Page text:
We know vaccines are working against new COVID variants. Now scientists are starting to understand why.
With new variants of COVID-19 emerging, experts fear that the virus may have developed mutations that allow it to outmaneuver existing vaccines.
Early laboratory studies were worrying, showing that vaccines appeared to produce far fewer virus-fighting antibodies against some of the newer variants. But real-world experience did not address these concerns - people seemed to develop good protection even when exposed to new varieties.
Now, after months of research, vaccine experts around the world are learning that vaccines are still largely working thanks to other important parts of the body's immune system - even if these antibodies are not seen in large numbers.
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"One of the reasons the vaccines against variants exist is because they trigger a wide range of immune responses," said Dr. Dan Barouch, director of the Center for Virology and Vaccine Research at Beth Israel Deaconess Medical Center. "We speculate that several immune parameters may help protect this vaccine against variants."
In a recent study, Barouch and a few colleagues showed that Johnson & Johnson's vaccine caused all different parts of the immune system to respond. Crucially, the study helped strengthen the role of so-called "killer" T cells in fighting viral variants, including the worrying "beta" variant first identified in South America.
PHOTO: A commuter is injected with Johnson & Johnson's vaccine for COVID-19 during the opening of MTA's public vaccination program in a subway station in the Brooklyn neighborhood of New York on May 12, 2021. (Brendan Mcdermid / Reuters)
"Killer T cells are important because they can actually identify and get rid of an infected cell and are therefore very good at cleaning up infections," says Dr. Paul Goepfert, Professor of Medicine at the University of Alabama at Birmingham and an expert in vaccine design.
The body's ability to use multiple parts of the immune system after immunization against the original strain of COVID-19 still results in robust protection against multiple variants.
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When news of a worrying variant first surfaced in the UK in December, now known as the alpha variant, some vaccine experts feared that the new version of the virus could undercut vaccines.
The news was even more troubling as the vaccines currently available were only just getting approved. In the weeks that followed, the world learned about the beta variant from South Africa and the gamma variant from Brazil.
Vaccine manufacturers were preparing to test new booster vaccines that specifically targeted these variants, but in the real world, vaccines still seemed to offer relatively good protection to people in countries where new variants were prevalent.
Barouch's new research offers some clues as to why.
PHOTO: Sisters Guadalupe Flores, 15, right, and Estela Flores, 13, left, from East Los Angeles, are diagnosed with COVID-19 at Esteban E. Torres High School in Los Angeles on Thursday, May 27, 2021 - Vaccine vaccine from Pfizer (Damian Dovarganes / AP)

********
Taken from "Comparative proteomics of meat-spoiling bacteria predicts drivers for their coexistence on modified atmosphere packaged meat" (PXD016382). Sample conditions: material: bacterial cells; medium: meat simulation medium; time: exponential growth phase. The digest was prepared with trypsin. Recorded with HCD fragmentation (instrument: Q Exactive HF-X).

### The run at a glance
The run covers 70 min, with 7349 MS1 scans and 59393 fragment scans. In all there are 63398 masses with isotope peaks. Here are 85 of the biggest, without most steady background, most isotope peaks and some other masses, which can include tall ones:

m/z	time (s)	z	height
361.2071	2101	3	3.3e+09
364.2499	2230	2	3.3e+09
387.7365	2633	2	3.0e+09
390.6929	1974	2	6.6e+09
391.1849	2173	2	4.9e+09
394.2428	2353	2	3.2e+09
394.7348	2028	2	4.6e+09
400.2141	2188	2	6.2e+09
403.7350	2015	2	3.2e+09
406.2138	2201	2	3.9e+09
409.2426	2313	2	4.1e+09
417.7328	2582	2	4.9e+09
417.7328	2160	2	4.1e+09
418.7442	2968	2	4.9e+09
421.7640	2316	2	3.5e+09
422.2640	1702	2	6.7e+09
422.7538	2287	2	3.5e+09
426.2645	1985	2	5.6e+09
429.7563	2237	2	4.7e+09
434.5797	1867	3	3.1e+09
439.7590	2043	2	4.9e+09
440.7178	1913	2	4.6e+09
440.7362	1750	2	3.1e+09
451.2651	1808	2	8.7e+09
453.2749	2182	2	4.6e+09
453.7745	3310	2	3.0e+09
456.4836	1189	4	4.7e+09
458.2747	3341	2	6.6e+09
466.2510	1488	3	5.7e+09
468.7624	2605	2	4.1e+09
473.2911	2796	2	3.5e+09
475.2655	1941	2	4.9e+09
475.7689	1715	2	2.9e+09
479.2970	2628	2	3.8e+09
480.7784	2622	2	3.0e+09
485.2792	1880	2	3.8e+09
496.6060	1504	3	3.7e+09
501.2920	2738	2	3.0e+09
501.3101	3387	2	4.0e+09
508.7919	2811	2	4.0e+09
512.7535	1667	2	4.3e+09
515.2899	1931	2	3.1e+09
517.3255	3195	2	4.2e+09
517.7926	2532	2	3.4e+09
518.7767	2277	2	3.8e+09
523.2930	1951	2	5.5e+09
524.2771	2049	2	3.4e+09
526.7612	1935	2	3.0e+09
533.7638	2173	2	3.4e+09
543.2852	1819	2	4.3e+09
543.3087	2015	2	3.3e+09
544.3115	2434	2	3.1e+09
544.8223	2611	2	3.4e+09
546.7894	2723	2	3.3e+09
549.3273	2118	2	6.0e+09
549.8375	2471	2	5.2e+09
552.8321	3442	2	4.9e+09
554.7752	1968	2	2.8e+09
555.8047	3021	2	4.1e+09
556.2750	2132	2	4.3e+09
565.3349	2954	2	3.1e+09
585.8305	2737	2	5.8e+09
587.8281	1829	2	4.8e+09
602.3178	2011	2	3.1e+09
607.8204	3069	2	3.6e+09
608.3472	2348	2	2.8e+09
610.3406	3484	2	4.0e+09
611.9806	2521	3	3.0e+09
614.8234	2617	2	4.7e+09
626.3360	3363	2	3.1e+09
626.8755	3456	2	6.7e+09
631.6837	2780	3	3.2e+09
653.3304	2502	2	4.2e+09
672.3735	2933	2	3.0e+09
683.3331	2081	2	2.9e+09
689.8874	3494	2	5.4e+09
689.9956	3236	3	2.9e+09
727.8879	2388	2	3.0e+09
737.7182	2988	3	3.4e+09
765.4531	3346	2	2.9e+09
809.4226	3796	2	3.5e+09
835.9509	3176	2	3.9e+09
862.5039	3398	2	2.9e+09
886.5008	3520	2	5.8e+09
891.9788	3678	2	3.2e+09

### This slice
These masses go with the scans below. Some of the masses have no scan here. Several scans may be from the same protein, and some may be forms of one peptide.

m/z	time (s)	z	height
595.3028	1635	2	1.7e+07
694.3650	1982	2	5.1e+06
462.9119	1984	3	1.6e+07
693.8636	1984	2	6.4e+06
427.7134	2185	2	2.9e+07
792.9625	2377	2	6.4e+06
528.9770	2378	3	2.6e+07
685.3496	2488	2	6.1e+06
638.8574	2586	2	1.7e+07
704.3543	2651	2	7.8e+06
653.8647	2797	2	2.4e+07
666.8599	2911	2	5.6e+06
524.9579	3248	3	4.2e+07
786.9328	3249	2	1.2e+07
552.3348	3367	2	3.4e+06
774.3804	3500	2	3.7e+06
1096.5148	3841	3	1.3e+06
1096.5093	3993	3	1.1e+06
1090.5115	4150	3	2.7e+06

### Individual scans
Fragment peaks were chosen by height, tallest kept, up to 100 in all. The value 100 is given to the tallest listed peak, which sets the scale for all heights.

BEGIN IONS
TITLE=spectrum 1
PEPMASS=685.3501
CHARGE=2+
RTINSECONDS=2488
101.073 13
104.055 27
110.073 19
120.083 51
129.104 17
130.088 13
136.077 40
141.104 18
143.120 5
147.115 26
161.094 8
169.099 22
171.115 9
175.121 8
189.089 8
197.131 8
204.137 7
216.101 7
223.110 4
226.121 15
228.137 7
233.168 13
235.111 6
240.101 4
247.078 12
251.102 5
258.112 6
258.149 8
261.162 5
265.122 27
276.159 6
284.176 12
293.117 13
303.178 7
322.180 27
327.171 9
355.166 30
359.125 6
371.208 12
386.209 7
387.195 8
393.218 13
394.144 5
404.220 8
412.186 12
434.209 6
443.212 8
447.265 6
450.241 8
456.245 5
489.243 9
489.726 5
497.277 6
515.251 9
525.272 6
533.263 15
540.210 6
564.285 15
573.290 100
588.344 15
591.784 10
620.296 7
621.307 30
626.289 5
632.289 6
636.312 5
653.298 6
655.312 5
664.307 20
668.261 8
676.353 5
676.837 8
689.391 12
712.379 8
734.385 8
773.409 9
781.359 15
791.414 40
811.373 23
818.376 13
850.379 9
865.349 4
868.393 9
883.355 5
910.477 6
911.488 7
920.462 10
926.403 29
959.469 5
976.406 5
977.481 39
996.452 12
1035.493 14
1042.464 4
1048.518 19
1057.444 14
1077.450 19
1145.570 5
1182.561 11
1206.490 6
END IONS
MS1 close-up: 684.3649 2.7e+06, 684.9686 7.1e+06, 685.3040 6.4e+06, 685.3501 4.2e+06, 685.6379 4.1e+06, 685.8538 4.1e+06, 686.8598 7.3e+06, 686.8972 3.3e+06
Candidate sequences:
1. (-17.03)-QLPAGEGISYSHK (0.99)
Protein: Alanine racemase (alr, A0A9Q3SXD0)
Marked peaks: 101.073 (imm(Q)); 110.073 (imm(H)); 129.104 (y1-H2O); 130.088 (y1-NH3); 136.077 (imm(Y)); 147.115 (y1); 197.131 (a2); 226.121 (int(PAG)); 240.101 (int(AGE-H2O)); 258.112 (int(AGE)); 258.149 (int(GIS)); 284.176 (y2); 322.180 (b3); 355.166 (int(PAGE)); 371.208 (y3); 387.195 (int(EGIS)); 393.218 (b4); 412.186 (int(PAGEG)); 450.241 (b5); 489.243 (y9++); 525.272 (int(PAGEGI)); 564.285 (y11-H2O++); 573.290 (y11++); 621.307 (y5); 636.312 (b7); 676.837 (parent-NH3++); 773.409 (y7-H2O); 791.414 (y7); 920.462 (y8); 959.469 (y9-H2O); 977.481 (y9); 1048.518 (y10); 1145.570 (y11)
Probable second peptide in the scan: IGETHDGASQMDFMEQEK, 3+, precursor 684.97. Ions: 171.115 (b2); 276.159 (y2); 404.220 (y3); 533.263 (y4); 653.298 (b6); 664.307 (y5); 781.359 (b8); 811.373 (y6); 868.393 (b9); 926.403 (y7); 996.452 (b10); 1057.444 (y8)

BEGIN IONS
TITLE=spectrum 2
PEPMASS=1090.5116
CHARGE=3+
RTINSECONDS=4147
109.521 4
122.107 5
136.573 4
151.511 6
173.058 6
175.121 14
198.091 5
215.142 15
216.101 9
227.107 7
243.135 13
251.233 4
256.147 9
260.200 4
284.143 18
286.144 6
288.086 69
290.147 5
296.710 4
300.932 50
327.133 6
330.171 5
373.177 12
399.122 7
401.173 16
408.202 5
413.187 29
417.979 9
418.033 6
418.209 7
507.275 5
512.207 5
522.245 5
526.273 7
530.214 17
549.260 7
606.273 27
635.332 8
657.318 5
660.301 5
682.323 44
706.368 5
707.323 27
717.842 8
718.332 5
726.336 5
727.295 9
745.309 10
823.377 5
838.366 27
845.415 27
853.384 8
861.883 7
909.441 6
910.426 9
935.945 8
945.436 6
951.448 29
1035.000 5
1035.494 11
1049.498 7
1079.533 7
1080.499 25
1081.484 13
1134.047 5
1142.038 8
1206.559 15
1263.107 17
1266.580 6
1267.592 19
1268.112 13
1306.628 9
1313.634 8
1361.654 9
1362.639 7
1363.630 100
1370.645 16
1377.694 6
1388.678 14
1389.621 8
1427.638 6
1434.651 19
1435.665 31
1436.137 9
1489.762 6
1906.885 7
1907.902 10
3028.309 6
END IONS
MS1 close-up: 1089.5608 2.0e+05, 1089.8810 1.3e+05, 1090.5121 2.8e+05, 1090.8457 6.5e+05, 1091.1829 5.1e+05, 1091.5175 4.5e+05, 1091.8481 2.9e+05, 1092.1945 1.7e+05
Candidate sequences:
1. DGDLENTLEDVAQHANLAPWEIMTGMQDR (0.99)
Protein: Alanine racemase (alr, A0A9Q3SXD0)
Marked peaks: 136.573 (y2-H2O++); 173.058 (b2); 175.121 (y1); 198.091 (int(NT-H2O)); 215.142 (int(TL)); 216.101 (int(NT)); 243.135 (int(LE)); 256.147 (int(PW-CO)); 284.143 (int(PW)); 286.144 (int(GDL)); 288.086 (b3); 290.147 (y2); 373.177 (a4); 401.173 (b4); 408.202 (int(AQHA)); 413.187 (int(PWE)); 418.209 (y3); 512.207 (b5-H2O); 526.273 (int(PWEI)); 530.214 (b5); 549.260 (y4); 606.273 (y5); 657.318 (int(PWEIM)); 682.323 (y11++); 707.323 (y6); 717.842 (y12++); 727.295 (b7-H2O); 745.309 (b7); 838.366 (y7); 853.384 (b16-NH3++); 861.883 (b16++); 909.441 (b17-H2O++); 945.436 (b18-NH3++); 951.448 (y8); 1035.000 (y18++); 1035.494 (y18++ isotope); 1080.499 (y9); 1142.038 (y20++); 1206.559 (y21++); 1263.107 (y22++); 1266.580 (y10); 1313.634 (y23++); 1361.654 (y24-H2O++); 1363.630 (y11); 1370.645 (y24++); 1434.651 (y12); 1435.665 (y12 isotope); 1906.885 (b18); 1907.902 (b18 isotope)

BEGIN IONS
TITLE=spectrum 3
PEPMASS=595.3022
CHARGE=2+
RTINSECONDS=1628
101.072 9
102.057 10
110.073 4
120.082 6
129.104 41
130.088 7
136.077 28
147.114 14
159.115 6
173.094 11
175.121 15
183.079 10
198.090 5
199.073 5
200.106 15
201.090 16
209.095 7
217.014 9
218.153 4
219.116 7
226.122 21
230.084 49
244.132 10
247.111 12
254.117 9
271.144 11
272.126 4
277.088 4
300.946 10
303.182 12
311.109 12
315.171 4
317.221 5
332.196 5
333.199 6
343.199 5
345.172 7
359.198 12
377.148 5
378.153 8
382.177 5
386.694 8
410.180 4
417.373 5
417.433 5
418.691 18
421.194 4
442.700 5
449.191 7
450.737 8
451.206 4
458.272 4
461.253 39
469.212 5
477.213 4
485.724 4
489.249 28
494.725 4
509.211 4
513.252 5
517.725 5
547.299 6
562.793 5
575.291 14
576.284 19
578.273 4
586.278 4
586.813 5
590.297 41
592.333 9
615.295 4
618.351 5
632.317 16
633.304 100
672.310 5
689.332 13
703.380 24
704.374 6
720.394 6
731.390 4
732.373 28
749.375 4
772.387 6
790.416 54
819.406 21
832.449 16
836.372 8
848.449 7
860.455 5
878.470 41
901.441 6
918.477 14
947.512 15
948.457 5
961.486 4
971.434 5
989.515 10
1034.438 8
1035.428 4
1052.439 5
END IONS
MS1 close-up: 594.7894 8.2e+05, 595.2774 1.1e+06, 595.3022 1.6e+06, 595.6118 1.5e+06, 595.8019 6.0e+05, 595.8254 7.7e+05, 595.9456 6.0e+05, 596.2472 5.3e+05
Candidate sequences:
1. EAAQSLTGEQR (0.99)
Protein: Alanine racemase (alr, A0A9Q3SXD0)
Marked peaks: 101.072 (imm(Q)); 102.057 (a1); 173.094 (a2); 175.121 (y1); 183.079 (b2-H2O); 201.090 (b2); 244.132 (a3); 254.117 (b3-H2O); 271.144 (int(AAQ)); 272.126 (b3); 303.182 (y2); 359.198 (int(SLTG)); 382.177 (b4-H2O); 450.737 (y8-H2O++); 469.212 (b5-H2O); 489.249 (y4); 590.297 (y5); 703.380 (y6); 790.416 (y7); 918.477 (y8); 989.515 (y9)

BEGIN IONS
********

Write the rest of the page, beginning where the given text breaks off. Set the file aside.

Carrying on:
The human immune system is made up of several components that help fight viral infections by making antibodies, a protein designed to neutralize foreign bodies, and also looking for infections, destroying them, and remembering them so that it can come back next time can fight better and faster.
Like previous studies, this study showed that the variants have mutations that are not well recognized by the antibodies generated after vaccination or infection. In fact, the antibody levels of the J&J vaccine were 5.0 times lower than the COVID-19 beta variant first identified in South Africa and 3.3 times lower vaccinations than the gamma variant first identified in Brazil.
But antibodies don't tell the whole story.
"We don't necessarily rely on the amount of antibodies in our blood at the time we're exposed to protect ourselves," said Dr. Anna Durbin, Infectious Disease Physician and Professor of Global Disease Epidemiology and Control at Johns Hopkins. "We have a memory immune response so that when we see this pathogen again, our bodies make more antibodies in response than T cells do. It is really prepared to control this infection."
PHOTO: People get a COVID-19 vaccination on the Broadway Junction subway station in Brooklyn on May 12, 2021 in New York. (Spencer Platt / Getty Images)
Even when fewer antibodies are produced, other parts of the immune system are ready to recognize and fight the infection, she added. And even if a vaccinated person becomes infected again, the severity of the disease is likely to be weakened.
"The J&J vaccine induces really good killer T-cell responses, and even if they can get infected, those killer T-cell responses can help get rid of that infection very, very quickly," Goepfert said.
Real world data cited by Durbin shows that the vaccination “... really provides excellent protection against severe hospital COVID caused by the variants, and I think that's probably because of the memory immune response we have and the T. Cell reaction we have. that is able to get rid of this virus when we are infected. "
Onyema Okolo, M.D., an oncologist and hematologist with the University of Arizona Cancer Center at Tucson, is an employee of the ABC News Medical Unit.
We know that vaccines are effective against new variants of COVID. Now scientists are beginning to understand why. originally appeared on abcnews.go.com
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